A jury will reach a decision on whether the Parkland school shooter should receive the death penalty


The decision was reached in the sentencing process of Nikolas Cruz, who he shot 17 people at Marjory Stoneman Douglas High School in Parkland, Fla., in 2018. The jury began deliberating Wednesday and is expected to announce its decision in court at 10:30 a.m. ET.

It comes more than four years after the deadliest US mass shooting ever brought to justice.

Cruz, now 24, pleaded guilty a year ago to murdering 14 students and three staff members and injuring 17 others.

Prosecutor Mike Satz and defense attorney Melisa McNeill painted for the 12 jurors Tuesday competition pictures about his mental state and what led to his attack at school on Valentine’s Day.

Satz said Cruz was driven by antisocial personality disorder and argued he deserved the death penalty because he “hunted down his victims” as he walked through the three-story classroom for seven minutes. He fired his AR-15-style semi-automatic rifle at several victims at close range and returned to the wounded victims as they lay helpless “to recharge them,” he said.

Satz pointed to the gunman’s online writings and videos where he talked about his murderous urges — including: “No mercy, no questions, double tap. I’m going to kill … a ton of people and children.”

“They say that what a person writes and says is a window to their soul,” Satz said as the three-month trial neared its conclusion. The murders, he said, “were unrelentingly heinous, vicious and cruel.”

Family members in court
From left: Abby Hoyer, Tom and Gena Hoyer and Michael Schulman react during the reading of jury instructions in the penalty phase of the trial of Marjory Stoneman Douglas High School shooter Nikolas Cruz at the Broward County Courthouse in Fort Lauderdale, Florida on October 12, 2022. In the shooting in 2018 Hoyer’s son Luke and Schulman’s son Scott Beigel were killed.

Amy Beth Bennett/AP

McNeill said neither the shooter nor she ever denied what he did and that he “knew right from wrong and made the wrong decision.” But she said the former Stoneman Douglas student is a “broken, mentally ill, brain-damaged young man,” doomed from conception by his birth mother’s heavy drinking and drug use during pregnancy. She argued for a life sentence without parole and assured them she would never walk free again.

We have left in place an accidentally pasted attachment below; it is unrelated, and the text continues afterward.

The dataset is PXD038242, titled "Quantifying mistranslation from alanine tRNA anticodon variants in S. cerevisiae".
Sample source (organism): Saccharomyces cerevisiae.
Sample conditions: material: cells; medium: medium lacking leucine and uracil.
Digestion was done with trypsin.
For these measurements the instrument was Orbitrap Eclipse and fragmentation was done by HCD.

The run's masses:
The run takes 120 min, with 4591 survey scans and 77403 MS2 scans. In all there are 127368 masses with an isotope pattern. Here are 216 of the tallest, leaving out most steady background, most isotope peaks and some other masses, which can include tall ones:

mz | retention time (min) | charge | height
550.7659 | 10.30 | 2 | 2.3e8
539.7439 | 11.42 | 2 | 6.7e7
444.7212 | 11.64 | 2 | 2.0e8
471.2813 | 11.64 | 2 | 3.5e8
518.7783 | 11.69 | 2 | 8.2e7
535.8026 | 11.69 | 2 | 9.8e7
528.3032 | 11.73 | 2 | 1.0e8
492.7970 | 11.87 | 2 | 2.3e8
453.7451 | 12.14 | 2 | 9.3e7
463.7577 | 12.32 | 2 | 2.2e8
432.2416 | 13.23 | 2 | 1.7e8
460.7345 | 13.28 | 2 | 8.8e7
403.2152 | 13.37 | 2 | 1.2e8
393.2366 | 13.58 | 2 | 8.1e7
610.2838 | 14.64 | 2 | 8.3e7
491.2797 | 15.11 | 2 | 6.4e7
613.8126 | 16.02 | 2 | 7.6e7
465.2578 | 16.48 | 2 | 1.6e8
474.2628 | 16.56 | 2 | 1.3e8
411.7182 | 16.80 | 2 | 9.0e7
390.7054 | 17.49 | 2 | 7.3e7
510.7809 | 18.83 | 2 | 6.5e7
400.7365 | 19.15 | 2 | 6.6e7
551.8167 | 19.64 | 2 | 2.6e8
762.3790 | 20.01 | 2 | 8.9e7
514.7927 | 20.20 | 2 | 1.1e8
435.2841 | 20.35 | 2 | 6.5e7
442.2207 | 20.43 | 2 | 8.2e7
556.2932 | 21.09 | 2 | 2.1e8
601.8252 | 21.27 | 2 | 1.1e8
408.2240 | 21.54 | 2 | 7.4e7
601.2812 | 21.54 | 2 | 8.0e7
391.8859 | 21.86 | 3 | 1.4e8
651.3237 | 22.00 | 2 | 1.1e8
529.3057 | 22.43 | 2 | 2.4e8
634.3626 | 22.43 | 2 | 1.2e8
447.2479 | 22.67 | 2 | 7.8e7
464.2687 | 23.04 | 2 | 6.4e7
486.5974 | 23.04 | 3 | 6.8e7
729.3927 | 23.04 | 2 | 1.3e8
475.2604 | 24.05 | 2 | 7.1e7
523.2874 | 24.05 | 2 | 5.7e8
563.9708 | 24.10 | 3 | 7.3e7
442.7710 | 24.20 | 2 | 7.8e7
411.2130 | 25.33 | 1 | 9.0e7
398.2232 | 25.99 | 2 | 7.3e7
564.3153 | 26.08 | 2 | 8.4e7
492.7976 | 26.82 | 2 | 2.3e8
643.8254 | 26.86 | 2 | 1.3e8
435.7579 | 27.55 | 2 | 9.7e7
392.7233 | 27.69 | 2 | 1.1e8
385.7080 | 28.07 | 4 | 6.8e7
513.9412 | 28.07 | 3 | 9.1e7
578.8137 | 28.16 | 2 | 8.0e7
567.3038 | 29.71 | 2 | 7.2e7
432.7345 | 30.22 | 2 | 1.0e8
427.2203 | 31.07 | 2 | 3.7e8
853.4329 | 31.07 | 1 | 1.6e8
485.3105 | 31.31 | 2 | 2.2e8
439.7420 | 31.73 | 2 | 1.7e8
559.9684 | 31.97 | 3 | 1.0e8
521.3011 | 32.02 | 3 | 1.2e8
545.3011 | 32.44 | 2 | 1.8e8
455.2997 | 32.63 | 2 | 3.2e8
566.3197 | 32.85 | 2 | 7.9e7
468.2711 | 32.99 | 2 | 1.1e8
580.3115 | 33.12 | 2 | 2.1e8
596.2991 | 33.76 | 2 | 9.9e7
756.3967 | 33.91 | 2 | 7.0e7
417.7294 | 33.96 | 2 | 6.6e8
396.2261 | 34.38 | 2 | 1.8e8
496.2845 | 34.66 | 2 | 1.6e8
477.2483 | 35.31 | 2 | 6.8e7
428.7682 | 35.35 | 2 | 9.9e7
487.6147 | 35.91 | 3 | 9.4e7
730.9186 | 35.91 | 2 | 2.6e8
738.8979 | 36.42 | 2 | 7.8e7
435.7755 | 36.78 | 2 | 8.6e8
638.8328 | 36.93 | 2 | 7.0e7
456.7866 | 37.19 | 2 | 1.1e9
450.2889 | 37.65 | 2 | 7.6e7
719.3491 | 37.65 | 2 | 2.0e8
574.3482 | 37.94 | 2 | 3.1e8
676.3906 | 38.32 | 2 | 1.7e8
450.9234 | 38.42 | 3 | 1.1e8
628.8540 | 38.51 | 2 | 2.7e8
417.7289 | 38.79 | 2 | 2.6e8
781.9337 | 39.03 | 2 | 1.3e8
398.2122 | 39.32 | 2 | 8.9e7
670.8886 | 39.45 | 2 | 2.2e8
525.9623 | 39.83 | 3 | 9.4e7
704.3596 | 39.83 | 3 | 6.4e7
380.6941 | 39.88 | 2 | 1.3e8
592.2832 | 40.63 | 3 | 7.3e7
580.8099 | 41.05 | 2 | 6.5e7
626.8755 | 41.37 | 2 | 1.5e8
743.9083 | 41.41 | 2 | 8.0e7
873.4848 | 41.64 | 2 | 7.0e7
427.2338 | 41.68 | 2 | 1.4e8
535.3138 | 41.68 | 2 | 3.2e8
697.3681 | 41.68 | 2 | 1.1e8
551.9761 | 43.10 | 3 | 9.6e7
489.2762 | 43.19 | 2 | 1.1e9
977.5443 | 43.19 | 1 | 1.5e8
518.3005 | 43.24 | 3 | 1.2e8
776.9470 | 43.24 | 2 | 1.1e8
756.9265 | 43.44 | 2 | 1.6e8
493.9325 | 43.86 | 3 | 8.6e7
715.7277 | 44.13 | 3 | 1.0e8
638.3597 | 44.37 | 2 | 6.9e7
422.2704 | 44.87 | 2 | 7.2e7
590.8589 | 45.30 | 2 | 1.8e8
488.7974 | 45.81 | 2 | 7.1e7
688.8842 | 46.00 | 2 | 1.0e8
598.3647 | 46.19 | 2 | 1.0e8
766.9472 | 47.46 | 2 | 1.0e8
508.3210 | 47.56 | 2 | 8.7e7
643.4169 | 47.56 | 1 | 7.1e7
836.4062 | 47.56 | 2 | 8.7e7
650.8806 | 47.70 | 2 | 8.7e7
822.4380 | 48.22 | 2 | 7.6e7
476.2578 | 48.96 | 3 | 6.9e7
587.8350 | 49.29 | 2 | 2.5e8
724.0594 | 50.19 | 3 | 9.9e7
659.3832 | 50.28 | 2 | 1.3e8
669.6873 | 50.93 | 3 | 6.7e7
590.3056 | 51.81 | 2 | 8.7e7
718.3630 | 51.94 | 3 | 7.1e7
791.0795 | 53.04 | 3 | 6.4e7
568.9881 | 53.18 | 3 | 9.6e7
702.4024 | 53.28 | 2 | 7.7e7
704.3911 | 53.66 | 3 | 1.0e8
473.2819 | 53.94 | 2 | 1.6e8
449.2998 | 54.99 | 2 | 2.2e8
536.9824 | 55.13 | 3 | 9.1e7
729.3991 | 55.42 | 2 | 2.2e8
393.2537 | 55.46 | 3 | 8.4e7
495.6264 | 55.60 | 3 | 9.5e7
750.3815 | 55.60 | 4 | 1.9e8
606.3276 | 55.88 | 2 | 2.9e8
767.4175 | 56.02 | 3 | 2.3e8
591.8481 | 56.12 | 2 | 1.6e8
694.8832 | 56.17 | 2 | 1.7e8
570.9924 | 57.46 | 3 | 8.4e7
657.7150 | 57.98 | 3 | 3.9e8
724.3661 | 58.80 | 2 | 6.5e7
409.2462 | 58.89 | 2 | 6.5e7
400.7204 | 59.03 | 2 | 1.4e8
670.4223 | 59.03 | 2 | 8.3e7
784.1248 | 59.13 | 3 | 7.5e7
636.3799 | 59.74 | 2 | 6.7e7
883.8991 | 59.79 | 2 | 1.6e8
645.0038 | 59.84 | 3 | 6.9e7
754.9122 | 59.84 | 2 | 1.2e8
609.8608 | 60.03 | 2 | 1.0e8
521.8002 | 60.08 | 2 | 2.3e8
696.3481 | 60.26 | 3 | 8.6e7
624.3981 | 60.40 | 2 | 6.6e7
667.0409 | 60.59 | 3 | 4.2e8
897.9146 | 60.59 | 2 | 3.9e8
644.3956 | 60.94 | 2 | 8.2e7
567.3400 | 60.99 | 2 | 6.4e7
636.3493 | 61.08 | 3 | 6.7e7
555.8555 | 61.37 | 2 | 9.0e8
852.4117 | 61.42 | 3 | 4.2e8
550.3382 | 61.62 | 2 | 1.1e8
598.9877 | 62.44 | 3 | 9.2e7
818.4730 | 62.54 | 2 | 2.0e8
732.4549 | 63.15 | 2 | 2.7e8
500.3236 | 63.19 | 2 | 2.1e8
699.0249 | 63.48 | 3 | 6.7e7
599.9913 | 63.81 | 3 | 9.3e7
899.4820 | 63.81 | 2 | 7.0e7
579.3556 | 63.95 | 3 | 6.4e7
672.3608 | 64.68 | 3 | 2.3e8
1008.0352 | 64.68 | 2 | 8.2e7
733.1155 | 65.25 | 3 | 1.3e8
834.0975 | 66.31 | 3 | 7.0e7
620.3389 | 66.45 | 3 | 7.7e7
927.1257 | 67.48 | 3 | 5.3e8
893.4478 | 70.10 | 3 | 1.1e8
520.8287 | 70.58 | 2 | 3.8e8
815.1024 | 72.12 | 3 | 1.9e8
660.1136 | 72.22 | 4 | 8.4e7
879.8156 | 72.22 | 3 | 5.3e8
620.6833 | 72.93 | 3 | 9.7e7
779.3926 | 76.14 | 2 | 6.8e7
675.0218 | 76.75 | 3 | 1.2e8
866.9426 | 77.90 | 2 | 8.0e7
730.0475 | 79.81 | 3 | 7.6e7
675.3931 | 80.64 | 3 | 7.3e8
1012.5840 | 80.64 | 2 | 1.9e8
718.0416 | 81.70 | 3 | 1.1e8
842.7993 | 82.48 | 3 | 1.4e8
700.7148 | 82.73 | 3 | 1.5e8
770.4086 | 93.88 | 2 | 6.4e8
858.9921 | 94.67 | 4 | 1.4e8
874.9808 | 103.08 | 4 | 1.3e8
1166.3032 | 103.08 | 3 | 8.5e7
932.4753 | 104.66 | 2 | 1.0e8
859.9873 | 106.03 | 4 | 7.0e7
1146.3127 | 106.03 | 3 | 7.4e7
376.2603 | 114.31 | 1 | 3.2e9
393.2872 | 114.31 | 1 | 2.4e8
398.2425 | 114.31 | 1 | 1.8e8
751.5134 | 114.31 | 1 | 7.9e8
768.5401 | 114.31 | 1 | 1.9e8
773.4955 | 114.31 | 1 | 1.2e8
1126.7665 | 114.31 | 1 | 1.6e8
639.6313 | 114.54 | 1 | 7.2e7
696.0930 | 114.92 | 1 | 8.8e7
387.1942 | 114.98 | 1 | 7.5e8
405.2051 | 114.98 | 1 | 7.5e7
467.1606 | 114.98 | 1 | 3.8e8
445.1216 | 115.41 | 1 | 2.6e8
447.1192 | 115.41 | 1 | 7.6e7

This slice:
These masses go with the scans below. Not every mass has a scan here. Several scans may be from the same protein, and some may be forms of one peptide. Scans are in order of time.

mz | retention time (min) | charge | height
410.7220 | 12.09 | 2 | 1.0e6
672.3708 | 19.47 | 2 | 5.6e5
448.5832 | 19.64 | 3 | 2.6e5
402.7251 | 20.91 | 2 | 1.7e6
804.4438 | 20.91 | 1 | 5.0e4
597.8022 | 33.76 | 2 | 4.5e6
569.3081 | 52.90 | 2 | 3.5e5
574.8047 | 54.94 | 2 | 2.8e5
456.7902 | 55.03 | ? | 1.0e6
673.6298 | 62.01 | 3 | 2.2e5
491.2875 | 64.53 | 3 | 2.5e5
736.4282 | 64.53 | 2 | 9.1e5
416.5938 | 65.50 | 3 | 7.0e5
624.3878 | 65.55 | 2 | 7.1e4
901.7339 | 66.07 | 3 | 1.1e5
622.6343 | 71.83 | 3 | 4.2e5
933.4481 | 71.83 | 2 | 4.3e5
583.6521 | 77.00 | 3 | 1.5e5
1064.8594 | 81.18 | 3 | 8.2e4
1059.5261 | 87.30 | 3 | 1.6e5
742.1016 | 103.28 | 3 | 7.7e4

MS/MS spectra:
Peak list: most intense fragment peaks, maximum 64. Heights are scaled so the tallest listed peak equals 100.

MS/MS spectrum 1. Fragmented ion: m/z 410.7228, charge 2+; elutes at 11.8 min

“It’s the right thing to do. Mercy is what makes us civilized. Giving Nikolas mercy says more about who you are than him,” McNeill told the jury.

During closing arguments, a large number of parents, wives and family members of the victims packed a section of the courtroom, many of them crying during Satz’s presentation. The mother of a murdered 14-year-old girl ran from the courtroom before breaking into loud sobs in the hallway. Only a few minutes before, the families had greeted each other with smiles, handshakes and hugs.

Satz carefully went through the murders, reminding jurors how each victim died and how the gunman looked some in the eye before shooting them multiple times.

“Everybody knew what was going on, what was going to happen,” Satz said.

As during the trial, Satz played security videos of the shooting and showed photos. He was talking about the death of a 14-year-old girl. The gunman shot her and then returned to shoot her again, putting the gun to her chest.

“Right on her skin. She was shot four times and she died,” Satz said. He then recorded a YouTube comment jurors saw during the trial in which Cruz said, “I don’t mind shooting a girl in the chest.”

“He did exactly that,” Satz said.

Satz, his voice breaking, ended his two-hour presentation by reciting the names of the victims before saying that “the appropriate punishment for Nikolas Cruz is the death penalty” for their murders.

Acknowledging the horror the shooter caused, McNeill said jurors had every right to be angry, but said, “How many times have we made a decision based solely on anger and regretted it?”

She focused on her belief that his birth mother Brenda Woodard’s heavy drinking during her pregnancy caused him to have Fetal Alcohol Spectrum Disorder. She said it accounted for his bizarre, disturbing and sometimes violent behavior from the age of 2.

“There is no time in our lives when we are more vulnerable to the will and whims of another human being than when we are growing and developing in our mothers’ wombs,” McNeill said, adding that Woodard “poisoned him in the womb.” He was doomed in the womb.’

She said Cruz’s increasingly erratic personality left his widowed adoptive mother, Lynda Cruz, devastated. He punched holes in walls while playing video games, destroyed furniture and killed animals. Visitors described the house as a “war zone,” McNeill said.

She pleaded with jurors to give him a life sentence, telling them that even if they were the only supporters, they should not worry about the reaction of the families or the community.

Pointing to the families of the victims, she said, “There is no sentence you can give Nikolas Cruz that will make him suffer as much as these people have and will continue to suffer every day.”

The Parkland massacre is the deadliest mass shooting ever brought to justice in the US. Nine other people in the US who have fatally shot at least 17 people died during or immediately after their attacks by suicide or police shootings. The suspect in the 2019 El Paso, Texas Walmart massacre of 23 is awaiting trial.

The jurors did a a rare visit to the site of the massacre in August while following the shooter’s footsteps through the three-story freshman building known as “Building 12.” During the visit, they saw dried blood, bullet holes and scattered rose petals.

After they left, a group of journalists— including CBS Miami’s Joan Murray — was enabled for a much faster first public view.

“It was really frozen in time,” Murray said.



Please enter your comment!
Please enter your name here